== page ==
- sudden fainting or a sudden seizure.
- evidence of unexplained death in the family history, such as a motor vehicle accident for which no plausible cause can be found.
- a distant relative with an unexplained death.
With proper recognition of key warning signs, some sudden unexplained deaths may be preventable, Dr. Ackerman says.
New antibody analysis accelerates rational vaccine design
09.08.2018 | Scripps Research Institute
Distrust of power influences choice of medical procedures
01.08.2018 | Johannes Gutenberg-Universität Mainz
Scientists develop first tool to use machine learning methods to compute flow around interactively designable 3D objects. Tool will be presented at this year’s prestigious SIGGRAPH conference.
When engineers or designers want to test the aerodynamic properties of the newly designed shape of a car, airplane, or other object, they would normally model...
Researchers from TU Graz and their industry partners have unveiled a world first: the prototype of a robot-controlled, high-speed combined charging system (CCS) for electric vehicles that enables series charging of cars in various parking positions.
Global demand for electric vehicles is forecast to rise sharply: by 2025, the number of new vehicle registrations is expected to reach 25 million per year....
Proteins must be folded correctly to fulfill their molecular functions in cells. Molecular assistants called chaperones help proteins exploit their inbuilt folding potential and reach the correct three-dimensional structure. Researchers at the Max Planck Institute of Biochemistry (MPIB) have demonstrated that actin, the most abundant protein in higher developed cells, does not have the inbuilt potential to fold and instead requires special assistance to fold into its active state. The chaperone TRiC uses a previously undescribed mechanism to perform actin folding. The study was recently published in the journal Cell.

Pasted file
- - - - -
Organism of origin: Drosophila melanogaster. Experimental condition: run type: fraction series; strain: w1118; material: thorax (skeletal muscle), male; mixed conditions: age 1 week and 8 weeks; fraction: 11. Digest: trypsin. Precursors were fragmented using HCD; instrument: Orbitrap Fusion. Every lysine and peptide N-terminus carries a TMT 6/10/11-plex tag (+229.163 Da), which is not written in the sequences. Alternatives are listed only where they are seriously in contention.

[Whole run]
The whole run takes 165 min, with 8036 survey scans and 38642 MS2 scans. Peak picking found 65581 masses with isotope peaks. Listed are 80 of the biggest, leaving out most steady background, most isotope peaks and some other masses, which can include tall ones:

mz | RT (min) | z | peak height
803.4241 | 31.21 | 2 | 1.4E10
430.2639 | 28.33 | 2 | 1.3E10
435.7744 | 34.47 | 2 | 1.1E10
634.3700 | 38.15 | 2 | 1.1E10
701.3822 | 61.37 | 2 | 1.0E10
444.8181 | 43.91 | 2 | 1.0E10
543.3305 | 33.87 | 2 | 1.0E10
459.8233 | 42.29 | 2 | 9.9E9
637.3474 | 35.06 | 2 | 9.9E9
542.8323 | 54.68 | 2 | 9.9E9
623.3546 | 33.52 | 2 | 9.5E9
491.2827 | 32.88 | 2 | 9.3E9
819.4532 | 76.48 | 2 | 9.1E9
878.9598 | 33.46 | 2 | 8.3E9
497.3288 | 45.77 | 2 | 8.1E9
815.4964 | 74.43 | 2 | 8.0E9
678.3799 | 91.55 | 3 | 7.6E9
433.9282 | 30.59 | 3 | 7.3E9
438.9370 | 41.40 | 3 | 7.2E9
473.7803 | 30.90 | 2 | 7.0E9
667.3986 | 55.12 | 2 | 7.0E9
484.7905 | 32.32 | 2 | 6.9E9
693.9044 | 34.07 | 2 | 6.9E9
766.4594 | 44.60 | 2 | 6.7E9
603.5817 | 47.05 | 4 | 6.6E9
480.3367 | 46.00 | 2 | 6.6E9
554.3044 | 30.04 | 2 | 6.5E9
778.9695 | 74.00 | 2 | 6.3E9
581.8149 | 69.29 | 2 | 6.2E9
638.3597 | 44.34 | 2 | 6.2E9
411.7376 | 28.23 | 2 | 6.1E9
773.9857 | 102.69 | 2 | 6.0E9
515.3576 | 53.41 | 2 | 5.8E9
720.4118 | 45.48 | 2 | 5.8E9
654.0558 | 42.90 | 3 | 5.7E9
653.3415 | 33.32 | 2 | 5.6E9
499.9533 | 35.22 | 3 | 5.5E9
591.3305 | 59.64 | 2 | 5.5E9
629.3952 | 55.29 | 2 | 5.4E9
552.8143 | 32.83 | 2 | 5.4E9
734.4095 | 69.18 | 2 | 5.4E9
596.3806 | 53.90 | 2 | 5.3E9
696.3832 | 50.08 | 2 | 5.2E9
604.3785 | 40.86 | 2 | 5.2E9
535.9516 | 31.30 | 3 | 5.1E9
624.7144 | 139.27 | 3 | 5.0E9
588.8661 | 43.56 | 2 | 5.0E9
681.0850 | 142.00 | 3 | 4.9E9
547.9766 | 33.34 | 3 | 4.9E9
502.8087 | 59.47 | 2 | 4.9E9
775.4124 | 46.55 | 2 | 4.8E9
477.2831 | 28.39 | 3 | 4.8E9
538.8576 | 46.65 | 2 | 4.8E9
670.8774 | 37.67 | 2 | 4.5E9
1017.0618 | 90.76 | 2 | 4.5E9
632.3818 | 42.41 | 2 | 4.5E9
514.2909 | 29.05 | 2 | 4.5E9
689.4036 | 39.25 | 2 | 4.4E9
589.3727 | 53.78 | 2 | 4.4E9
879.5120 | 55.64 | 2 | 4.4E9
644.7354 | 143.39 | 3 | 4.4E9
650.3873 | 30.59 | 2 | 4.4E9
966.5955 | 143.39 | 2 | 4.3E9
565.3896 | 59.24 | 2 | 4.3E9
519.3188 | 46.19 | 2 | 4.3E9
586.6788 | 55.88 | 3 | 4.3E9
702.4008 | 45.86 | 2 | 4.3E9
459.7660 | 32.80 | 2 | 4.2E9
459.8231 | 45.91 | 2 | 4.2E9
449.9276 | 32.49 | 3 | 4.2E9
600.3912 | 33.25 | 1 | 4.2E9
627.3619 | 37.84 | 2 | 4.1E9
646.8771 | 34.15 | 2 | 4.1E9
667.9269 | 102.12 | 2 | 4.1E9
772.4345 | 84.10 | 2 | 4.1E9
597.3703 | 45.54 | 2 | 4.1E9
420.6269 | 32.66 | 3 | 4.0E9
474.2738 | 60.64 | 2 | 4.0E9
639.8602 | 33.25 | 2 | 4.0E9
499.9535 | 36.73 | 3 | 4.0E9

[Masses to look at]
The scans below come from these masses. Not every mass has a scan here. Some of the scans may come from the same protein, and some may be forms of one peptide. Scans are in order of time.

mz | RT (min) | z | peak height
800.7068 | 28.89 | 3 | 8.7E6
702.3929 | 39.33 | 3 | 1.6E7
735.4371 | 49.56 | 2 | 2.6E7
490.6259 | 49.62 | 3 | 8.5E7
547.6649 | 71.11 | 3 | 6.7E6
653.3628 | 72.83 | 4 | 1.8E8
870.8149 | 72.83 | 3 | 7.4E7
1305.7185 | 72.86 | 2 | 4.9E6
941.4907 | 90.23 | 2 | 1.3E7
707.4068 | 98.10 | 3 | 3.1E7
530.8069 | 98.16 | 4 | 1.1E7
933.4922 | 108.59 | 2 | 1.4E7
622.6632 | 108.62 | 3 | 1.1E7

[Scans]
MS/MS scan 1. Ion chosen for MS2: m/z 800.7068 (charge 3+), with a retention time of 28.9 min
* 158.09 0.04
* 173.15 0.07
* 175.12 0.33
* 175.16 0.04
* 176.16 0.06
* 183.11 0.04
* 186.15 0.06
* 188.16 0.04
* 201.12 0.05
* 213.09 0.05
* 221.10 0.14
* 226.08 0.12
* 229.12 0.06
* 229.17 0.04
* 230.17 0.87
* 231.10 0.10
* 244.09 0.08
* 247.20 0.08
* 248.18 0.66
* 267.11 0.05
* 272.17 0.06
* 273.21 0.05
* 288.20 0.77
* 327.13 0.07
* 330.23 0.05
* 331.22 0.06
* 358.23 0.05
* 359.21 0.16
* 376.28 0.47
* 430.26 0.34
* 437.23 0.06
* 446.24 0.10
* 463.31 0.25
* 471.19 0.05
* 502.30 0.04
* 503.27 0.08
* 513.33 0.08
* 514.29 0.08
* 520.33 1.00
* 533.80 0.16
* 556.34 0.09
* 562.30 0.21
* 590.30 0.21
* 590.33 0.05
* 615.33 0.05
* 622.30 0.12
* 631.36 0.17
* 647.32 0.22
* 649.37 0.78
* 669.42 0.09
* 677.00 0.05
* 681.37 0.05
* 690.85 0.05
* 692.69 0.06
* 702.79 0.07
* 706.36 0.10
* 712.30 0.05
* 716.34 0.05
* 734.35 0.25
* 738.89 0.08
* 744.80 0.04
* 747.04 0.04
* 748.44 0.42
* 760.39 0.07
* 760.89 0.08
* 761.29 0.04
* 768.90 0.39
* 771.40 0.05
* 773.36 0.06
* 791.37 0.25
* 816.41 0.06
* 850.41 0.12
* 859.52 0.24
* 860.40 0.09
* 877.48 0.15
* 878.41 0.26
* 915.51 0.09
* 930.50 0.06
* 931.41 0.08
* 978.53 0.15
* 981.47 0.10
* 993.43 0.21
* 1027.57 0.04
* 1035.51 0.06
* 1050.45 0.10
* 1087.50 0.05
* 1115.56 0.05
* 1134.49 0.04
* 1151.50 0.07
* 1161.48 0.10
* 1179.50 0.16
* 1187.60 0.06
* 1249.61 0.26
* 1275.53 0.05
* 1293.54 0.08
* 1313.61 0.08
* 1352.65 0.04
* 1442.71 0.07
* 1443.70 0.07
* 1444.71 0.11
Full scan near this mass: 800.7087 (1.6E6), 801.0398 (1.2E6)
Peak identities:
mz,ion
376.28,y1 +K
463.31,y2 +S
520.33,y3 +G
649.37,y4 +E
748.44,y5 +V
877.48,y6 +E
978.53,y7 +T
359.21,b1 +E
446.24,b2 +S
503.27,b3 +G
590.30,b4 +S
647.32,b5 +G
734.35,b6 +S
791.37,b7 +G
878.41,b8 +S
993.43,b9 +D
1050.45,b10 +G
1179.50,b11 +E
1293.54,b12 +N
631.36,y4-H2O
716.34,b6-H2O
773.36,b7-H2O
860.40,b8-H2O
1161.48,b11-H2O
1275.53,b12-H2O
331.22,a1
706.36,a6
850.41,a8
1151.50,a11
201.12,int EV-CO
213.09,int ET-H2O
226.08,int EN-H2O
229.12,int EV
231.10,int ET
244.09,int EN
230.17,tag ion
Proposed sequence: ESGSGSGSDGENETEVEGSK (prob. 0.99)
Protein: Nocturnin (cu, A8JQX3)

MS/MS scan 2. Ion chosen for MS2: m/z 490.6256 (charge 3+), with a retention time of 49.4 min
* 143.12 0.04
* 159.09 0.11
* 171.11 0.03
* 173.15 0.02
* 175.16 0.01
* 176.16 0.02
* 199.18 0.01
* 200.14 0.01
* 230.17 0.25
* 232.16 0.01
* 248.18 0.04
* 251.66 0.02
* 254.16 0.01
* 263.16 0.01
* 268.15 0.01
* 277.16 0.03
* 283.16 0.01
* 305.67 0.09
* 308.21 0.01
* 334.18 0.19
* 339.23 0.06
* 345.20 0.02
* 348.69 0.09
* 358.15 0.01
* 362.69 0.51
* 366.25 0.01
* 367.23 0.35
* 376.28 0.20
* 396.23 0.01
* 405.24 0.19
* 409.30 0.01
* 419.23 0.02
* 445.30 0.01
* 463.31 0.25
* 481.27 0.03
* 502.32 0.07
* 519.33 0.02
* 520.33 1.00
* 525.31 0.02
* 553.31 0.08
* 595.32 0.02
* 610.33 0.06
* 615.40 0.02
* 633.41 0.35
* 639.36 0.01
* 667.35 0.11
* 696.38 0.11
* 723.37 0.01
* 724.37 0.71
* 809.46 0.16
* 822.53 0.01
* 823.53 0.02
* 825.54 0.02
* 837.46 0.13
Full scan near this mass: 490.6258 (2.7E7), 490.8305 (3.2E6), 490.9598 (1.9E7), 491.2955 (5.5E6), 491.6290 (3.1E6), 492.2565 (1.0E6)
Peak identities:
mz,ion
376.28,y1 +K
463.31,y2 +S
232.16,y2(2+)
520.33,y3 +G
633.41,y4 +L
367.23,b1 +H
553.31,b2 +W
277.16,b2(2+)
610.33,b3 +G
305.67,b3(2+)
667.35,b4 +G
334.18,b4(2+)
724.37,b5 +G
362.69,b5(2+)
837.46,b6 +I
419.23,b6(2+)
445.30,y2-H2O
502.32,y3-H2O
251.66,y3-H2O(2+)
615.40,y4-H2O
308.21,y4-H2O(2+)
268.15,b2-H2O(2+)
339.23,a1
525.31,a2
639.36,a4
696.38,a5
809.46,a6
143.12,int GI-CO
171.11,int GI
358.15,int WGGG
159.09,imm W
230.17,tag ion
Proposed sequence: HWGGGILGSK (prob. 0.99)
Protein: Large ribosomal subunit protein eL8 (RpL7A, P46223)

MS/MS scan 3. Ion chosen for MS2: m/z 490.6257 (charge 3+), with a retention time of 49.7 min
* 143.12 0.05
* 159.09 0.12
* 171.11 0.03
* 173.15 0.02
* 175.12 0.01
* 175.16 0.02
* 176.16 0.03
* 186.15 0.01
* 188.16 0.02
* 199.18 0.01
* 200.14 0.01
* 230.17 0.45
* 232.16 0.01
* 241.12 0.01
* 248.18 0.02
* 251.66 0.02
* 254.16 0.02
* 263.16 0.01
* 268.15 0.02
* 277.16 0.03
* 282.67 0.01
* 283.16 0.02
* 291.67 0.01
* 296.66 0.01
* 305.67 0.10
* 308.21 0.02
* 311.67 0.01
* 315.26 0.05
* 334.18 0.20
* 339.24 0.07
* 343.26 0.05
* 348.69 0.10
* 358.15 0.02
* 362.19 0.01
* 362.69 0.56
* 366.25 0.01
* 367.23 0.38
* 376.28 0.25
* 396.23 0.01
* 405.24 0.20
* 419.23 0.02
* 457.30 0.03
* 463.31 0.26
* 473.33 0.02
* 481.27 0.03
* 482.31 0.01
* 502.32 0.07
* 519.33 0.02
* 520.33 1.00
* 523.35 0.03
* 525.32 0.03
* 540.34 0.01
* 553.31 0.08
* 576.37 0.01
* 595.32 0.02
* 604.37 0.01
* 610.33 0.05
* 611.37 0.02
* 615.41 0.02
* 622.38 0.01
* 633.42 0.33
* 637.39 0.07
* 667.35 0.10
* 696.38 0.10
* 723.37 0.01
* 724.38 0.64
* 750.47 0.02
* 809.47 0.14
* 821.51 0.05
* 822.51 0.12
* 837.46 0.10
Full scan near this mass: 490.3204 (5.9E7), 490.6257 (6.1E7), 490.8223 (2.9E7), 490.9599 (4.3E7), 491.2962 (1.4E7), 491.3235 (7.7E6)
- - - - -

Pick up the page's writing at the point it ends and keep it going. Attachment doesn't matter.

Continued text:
Actin is the most abundant protein in highly developed cells and has diverse functions in processes like cell stabilization, cell division and muscle...
Scientists have discovered that the electrical resistance of a copper-oxide compound depends on the magnetic field in a very unusual way -- a finding that could help direct the search for materials that can perfectly conduct electricity at room temperatur
What happens when really powerful magnets--capable of producing magnetic fields nearly two million times stronger than Earth's--are applied to materials that...
The quality of materials often depends on the manufacturing process. In casting and welding, for example, the rate at which melts solidify and the resulting microstructure of the alloy is important. With metallic foams as well, it depends on exactly how the foaming process takes place. To understand these processes fully requires fast sensing capability. The fastest 3D tomographic images to date have now been achieved at the BESSY II X-ray source operated by the Helmholtz-Zentrum Berlin.
Dr. Francisco Garcia-Moreno and his team have designed a turntable that rotates ultra-stably about its axis at a constant rotational speed. This really depends...
08.08.2018 | Event News
27.07.2018 | Event News
25.07.2018 | Event News
14.08.2018 | Information Technology
14.08.2018 | Life Sciences
14.08.2018 | Life Sciences